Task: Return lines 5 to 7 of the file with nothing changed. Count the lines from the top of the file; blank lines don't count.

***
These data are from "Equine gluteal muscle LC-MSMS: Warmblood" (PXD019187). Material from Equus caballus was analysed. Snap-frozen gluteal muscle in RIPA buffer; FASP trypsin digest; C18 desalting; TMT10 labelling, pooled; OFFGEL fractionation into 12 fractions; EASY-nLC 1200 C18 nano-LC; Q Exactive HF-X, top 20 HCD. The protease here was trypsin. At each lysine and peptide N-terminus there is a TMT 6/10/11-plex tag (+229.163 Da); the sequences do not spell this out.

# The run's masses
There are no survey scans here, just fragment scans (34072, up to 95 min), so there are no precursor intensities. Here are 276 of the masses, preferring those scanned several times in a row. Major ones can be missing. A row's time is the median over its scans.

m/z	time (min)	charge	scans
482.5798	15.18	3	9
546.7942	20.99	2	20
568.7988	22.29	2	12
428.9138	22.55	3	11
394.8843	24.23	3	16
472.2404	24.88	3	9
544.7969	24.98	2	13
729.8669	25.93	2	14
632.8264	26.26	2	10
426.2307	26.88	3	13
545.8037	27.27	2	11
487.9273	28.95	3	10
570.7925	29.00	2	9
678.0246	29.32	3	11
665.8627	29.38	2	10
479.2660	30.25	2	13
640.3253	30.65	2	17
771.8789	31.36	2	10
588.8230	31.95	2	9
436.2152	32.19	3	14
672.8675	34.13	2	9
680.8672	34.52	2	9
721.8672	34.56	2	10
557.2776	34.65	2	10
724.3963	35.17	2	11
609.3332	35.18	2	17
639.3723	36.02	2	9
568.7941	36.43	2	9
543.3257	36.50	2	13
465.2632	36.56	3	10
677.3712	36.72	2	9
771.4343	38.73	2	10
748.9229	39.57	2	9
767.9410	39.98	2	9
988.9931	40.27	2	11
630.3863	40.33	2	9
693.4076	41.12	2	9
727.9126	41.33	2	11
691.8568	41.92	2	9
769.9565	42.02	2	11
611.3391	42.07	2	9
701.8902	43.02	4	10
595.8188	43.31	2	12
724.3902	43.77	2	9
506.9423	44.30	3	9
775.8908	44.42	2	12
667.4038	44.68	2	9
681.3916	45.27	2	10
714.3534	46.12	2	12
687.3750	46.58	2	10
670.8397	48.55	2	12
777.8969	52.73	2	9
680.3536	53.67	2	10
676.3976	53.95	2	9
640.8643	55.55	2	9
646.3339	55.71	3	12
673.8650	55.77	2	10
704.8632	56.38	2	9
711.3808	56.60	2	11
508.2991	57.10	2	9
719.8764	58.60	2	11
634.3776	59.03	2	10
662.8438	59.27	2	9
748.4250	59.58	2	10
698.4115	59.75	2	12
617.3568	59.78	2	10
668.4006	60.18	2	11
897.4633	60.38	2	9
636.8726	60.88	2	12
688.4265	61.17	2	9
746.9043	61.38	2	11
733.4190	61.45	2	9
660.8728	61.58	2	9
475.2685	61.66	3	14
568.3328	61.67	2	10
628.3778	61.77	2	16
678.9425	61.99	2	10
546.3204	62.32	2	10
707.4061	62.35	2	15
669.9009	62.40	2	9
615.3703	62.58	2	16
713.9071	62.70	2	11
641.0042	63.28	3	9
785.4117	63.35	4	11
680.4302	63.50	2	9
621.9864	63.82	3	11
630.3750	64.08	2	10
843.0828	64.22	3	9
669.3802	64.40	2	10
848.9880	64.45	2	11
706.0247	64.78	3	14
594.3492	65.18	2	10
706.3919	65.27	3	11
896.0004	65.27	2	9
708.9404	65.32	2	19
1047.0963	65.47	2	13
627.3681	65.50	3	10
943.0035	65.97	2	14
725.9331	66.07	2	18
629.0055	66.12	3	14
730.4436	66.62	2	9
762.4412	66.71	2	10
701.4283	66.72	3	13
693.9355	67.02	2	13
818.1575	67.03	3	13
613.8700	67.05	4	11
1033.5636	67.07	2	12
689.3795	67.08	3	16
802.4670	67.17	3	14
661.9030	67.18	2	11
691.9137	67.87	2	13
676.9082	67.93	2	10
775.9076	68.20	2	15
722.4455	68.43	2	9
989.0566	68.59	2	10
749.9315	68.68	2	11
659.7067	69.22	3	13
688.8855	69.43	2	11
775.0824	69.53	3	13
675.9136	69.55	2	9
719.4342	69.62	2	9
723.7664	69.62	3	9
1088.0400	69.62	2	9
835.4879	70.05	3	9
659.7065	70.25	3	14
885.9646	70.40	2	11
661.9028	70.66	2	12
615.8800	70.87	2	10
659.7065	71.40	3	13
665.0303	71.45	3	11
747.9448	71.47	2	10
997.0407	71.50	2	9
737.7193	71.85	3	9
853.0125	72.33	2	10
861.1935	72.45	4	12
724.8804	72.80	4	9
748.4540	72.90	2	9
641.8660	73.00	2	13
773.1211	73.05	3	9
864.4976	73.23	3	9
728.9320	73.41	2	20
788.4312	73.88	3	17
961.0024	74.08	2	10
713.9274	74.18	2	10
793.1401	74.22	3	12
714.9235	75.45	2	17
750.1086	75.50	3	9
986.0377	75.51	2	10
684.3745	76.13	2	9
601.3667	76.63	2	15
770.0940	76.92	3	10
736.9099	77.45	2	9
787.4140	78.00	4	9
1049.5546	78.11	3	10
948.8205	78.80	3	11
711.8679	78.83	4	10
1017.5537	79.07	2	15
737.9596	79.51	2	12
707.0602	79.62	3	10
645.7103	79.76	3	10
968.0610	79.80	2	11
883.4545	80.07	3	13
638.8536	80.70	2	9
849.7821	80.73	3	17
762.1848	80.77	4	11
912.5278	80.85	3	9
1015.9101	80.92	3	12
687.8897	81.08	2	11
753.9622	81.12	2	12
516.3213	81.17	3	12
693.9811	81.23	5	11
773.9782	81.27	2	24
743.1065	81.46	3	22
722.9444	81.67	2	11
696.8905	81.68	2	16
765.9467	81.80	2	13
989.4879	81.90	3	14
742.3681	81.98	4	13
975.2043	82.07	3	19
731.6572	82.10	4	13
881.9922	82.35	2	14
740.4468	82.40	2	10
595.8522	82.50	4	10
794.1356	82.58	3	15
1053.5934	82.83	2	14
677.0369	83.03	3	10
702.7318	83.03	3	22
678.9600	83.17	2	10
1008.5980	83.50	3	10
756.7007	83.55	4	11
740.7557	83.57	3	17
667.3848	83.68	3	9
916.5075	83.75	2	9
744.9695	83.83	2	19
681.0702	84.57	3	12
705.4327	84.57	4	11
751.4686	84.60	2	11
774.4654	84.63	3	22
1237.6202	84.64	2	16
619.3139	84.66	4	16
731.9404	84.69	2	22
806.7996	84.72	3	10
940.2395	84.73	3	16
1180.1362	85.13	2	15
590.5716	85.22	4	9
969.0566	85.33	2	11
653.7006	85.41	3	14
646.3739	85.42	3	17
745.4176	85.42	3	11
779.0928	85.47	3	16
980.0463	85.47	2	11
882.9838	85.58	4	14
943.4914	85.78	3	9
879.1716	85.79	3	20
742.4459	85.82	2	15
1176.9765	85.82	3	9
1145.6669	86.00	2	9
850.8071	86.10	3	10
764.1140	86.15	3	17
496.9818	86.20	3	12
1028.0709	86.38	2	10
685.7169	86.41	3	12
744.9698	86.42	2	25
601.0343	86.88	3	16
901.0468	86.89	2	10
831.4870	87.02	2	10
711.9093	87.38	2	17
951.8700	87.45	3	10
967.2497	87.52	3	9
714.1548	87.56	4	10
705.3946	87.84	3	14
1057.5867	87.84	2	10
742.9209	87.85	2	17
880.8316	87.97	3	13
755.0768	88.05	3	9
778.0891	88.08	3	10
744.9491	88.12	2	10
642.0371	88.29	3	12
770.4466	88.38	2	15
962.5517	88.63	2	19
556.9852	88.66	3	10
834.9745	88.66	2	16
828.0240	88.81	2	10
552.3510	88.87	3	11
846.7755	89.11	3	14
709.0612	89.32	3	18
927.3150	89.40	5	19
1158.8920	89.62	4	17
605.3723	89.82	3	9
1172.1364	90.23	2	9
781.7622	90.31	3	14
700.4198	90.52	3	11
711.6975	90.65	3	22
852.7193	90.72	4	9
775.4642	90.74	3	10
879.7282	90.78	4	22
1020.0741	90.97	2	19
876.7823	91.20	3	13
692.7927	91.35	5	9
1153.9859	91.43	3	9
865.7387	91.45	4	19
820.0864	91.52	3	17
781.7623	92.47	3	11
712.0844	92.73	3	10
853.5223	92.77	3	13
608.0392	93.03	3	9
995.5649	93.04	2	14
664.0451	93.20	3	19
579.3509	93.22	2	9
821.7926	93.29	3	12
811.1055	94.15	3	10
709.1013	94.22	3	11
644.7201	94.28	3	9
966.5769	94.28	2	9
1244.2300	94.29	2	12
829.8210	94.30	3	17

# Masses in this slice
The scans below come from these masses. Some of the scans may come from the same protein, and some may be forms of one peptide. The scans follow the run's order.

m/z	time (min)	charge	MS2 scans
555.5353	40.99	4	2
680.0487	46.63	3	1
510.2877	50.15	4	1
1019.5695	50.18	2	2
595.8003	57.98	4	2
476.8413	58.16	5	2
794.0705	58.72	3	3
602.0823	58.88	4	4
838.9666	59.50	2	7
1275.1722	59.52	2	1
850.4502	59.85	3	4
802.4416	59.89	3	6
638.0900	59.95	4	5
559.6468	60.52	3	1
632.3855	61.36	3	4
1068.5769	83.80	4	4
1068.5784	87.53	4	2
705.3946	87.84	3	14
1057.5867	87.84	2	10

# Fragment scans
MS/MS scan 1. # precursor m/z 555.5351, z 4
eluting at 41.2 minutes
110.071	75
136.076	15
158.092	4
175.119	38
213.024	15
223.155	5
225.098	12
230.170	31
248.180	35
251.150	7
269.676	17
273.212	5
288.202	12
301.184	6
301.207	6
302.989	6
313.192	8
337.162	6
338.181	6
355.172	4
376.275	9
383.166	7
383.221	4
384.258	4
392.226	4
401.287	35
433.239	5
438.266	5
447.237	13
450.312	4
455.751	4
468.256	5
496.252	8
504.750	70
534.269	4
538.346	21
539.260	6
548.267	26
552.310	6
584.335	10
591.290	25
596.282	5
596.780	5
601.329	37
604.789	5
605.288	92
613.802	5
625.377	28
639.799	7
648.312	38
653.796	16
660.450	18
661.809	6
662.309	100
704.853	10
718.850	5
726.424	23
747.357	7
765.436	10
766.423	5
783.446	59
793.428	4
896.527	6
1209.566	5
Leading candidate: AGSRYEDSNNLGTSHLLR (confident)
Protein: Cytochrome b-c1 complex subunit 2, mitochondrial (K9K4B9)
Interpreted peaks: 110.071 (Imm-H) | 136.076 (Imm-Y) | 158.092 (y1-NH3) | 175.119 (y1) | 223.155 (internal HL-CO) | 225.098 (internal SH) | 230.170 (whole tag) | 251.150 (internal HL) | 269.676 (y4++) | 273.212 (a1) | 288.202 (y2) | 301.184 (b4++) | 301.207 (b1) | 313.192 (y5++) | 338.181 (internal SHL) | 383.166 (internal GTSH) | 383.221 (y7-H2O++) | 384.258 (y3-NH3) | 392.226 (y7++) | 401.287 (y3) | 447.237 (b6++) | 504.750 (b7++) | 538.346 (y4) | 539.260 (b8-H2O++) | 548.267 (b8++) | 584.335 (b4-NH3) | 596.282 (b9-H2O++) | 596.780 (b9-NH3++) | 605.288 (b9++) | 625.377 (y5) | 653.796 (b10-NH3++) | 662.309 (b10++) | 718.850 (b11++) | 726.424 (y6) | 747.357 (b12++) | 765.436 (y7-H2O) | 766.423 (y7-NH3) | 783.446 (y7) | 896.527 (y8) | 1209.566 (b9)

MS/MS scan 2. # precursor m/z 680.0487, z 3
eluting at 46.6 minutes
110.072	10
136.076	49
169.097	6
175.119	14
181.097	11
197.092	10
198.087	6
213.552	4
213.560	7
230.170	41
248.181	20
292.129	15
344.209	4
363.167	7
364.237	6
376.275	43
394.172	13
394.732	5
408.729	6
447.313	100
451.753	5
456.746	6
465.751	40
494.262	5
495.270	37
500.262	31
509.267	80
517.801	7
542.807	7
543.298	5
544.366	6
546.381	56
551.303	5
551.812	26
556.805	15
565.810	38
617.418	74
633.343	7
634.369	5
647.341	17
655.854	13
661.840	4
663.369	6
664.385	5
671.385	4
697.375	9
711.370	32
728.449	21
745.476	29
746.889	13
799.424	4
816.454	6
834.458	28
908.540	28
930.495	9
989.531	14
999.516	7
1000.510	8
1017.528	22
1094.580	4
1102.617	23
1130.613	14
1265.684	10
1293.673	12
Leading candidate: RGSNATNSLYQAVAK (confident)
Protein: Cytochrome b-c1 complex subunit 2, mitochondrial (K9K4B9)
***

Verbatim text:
482.5798	15.18	3	9
546.7942	20.99	2	20
568.7988	22.29	2	12